Socket activation support


#1

Can we get eyes on LP: #1612440?

As far as I recall there is code in snapd that handles socket activation, but many moons ago it was decided that the syntax needed rework so we never exposed it in snapcraft.

The aforementioned bug proposes what follows:


The current implementation in snapd is done with two options on the app:

  • socket (boolean, requires listen-stream)
  • listen-stream (the systemd listen-stream string)

This should probably be changed to something more like:

sockets:
 lxd-unix:
   listen-stream: /run/lxd/unix.socket
   socket-group: lxd
   socket-mode: 0660
 lxd-tcp:
   listen-stream: [::]:8443

Socket activation for well-known locations
#2

Errata:

Seems the snapd codebase does not have support for socket activation any more as seen in PR: #2369 which makes a comment about the bug I brought up.


#3

Note that ‘socket-group’ would require Multiple users and groups in snaps


#4

Yes indeed, that leaves the question of wanting to grow the feature in steps or all in one sweep. I would say that adding socket activation without users and groups would be a no worse situation than today with the added benefit of non essential services out of the process list.

That said, I am not aware of the grand design for this, so it might be more work to add this first depending on the amount of refactors planned to support Multiple users and groups in snaps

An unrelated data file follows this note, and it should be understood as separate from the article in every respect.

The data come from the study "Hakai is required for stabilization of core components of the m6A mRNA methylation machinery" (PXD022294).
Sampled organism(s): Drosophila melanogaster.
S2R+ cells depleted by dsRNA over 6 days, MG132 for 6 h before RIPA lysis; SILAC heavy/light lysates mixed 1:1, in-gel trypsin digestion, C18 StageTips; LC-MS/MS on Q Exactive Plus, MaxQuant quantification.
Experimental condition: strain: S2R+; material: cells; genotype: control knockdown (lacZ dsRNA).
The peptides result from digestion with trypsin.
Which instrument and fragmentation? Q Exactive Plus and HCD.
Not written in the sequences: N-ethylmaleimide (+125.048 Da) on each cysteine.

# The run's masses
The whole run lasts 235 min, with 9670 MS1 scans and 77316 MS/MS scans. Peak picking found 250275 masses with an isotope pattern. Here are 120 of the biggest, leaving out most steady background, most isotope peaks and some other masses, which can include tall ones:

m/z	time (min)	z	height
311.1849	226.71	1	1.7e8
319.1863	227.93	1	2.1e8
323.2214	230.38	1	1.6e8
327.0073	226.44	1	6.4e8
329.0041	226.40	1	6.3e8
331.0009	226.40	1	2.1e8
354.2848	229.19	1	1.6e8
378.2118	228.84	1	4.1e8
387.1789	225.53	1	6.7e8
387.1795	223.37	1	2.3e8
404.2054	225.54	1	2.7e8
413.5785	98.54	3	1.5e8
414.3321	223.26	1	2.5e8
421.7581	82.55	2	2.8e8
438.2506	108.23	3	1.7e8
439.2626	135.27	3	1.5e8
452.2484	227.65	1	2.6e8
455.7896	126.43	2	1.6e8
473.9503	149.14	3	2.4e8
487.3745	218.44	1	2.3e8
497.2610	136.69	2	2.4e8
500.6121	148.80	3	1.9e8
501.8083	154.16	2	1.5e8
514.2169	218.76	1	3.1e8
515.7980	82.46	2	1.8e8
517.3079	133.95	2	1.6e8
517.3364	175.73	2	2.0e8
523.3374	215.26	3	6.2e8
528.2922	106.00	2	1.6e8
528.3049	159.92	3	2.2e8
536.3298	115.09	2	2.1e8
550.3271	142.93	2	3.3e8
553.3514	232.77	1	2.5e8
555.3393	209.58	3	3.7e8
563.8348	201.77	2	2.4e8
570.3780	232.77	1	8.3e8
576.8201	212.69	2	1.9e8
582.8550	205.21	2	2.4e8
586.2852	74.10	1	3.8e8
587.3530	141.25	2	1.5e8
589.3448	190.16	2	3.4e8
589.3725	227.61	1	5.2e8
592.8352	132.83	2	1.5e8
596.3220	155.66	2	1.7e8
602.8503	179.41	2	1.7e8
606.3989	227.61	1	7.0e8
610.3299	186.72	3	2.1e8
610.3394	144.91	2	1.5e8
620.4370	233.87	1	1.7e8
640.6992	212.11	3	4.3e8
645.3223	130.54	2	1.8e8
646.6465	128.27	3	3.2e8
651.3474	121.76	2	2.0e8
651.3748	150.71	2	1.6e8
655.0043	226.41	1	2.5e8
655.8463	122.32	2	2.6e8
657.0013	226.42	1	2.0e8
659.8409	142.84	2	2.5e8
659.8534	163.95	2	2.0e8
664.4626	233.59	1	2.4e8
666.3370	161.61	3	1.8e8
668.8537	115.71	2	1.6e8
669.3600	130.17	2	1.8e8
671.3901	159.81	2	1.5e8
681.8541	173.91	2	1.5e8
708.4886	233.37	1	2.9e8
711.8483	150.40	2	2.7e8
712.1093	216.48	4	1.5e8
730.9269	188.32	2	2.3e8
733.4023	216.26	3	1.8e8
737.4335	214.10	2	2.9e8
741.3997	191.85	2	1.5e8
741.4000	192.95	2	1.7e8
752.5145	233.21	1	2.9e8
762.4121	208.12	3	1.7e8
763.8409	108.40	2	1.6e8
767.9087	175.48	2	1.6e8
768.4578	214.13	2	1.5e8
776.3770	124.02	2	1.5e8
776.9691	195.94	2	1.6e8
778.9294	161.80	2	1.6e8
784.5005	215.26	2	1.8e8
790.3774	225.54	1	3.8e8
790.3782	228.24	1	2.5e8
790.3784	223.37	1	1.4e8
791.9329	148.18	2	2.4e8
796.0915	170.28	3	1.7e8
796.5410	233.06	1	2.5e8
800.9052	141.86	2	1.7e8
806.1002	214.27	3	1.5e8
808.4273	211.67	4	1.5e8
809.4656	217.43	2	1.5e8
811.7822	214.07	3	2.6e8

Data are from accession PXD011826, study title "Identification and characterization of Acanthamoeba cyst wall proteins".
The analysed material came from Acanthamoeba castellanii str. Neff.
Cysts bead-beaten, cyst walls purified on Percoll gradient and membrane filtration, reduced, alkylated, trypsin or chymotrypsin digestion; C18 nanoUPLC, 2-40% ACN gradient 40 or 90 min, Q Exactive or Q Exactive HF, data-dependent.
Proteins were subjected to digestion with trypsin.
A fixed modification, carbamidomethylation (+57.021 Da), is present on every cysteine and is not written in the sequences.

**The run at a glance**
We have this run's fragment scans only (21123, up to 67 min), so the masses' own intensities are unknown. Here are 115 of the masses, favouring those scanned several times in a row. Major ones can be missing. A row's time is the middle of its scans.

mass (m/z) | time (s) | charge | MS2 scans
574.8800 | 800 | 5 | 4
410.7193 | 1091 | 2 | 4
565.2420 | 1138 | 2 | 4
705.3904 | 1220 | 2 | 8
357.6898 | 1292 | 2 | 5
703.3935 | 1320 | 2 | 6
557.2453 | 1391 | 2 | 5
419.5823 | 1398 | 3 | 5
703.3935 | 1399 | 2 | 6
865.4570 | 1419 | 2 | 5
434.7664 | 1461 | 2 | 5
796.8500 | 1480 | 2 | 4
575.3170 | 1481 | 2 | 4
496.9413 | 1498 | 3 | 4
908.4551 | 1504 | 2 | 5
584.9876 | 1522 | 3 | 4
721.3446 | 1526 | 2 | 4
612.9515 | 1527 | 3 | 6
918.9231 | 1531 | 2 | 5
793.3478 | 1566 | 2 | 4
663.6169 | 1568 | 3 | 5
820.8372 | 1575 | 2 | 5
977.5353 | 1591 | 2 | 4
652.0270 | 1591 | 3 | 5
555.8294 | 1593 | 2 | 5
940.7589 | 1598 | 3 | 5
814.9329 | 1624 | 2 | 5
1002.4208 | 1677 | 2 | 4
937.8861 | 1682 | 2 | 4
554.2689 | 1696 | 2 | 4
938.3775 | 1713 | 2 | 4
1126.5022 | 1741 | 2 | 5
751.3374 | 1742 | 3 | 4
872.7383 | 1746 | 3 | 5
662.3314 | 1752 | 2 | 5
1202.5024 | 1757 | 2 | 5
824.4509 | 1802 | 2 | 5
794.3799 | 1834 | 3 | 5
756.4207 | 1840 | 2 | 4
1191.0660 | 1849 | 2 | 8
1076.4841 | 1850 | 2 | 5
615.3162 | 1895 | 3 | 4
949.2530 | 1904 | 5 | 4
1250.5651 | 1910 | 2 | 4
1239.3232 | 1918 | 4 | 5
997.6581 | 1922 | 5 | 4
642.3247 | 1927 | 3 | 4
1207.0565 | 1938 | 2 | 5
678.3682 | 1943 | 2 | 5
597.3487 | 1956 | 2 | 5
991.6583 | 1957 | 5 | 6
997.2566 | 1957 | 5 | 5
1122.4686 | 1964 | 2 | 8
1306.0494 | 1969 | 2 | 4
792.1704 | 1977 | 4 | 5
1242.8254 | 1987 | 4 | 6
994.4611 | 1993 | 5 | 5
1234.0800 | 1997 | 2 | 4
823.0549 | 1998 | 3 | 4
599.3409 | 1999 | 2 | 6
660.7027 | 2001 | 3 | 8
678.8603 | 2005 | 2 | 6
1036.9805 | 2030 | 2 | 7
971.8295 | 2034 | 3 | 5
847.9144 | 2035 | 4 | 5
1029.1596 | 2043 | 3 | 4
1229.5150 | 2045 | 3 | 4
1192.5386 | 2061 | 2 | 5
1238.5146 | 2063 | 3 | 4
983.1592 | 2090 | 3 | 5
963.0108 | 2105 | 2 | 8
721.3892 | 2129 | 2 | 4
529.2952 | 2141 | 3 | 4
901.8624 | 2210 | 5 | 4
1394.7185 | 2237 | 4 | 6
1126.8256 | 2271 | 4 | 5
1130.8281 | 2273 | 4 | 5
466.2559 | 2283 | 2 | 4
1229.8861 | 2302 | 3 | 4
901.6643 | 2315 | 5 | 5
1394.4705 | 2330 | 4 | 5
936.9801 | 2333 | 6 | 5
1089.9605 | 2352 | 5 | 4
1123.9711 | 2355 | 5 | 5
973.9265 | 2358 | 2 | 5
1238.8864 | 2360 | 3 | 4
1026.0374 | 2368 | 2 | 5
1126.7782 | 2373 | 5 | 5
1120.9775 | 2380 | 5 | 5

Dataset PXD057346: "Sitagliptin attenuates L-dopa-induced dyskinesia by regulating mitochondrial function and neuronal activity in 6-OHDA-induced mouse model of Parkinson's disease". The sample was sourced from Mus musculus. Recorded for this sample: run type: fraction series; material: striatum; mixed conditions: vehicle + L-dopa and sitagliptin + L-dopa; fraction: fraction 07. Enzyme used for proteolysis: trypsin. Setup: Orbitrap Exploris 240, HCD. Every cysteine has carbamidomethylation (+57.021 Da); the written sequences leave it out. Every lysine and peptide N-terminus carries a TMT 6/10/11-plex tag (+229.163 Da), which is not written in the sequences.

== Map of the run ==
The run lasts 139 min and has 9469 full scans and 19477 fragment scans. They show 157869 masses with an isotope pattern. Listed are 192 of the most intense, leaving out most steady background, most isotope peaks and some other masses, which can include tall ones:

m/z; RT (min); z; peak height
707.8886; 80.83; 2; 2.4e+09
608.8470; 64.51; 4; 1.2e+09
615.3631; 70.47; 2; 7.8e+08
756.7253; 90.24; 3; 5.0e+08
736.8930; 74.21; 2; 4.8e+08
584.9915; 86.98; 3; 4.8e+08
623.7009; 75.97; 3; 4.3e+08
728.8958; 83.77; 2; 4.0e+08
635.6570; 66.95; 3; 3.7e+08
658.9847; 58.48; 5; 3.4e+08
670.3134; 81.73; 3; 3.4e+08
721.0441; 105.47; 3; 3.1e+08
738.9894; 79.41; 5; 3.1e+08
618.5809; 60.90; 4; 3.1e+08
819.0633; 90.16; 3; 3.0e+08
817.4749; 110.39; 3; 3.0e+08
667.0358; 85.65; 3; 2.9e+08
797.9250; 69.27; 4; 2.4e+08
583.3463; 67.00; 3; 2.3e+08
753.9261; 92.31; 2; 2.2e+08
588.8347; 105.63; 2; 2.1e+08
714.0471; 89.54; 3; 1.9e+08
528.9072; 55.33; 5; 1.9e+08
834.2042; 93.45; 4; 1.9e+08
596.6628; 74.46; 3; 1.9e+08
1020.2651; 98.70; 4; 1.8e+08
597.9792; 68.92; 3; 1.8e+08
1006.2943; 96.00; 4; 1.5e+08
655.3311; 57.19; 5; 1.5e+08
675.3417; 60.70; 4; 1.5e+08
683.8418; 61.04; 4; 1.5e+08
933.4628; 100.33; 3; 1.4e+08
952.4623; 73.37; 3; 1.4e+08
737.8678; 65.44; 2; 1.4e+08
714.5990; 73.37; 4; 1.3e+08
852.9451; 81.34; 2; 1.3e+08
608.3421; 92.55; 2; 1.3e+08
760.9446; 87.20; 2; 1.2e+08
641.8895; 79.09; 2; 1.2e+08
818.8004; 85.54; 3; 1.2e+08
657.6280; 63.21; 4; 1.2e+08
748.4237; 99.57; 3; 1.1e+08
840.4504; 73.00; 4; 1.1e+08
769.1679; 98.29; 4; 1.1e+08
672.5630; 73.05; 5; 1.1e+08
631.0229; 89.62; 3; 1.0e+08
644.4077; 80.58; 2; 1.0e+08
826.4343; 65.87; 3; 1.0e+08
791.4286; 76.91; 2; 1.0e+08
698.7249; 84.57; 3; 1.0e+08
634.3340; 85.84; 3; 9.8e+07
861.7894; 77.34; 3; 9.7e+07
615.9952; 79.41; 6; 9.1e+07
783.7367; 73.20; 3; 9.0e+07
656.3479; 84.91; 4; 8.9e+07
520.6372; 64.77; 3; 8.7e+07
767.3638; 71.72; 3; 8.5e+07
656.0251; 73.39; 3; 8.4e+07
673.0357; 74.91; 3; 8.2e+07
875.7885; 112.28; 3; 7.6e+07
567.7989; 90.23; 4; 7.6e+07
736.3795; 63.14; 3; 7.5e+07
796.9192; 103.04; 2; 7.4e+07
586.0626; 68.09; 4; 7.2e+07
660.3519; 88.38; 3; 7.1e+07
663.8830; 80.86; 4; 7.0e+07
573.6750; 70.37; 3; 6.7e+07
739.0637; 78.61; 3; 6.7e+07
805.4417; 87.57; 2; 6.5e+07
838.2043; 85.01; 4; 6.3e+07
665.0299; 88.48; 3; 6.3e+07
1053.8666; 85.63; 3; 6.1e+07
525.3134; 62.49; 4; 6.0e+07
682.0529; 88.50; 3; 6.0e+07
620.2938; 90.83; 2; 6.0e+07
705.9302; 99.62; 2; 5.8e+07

#5

If you’re going to support multiple activatable sockets, it would be helpful to make sure they are configured in a predictable order so that the daemon can use sd_listen_fds() rather than sd_listen_fds_with_names().

So maybe use an array rather than a mapping in the yaml?


#6

To give a bit of extra context. LXD will not be able to transition to snap-only until we have socket activation.

LXD is pre-installed on all server Ubuntu systems and it’s therefore unacceptable for it to be running on systems which don’t actively use it.

As we intend to switch to snap-only LXD early in 18.04, we really need to have this sorted out.


#7

If the configuration format is agreed upon we (LXD) could work on implementing at least the minimal set of features that we need (what was there before + socket permissions), the rest could be added later.


#8

According to https://www.freedesktop.org/software/systemd/man/sd_listen_fds.html, it seemssd_listen_fds() returns file descriptors in an arbitrary order. I’m not sure how you can ensure ordering with multiple sockets.


#9

Looking at the systemd.socket man page, it seems that sockets defined in the same unit file will be provided in the order defined, but if a service depends on multiple socket units there is no guarantee which order those units will be provided in.

Maybe it isn’t as important as I thought.


#10

you can go back from the fd to the name (with getsockname(2)) to know which is which , that’s what snapd itself does with its sockets for example


#11

I pushed a PR at https://github.com/snapcore/snapd/pull/3916 implementing the basic options (ListenStream and SocketMode) for socket activation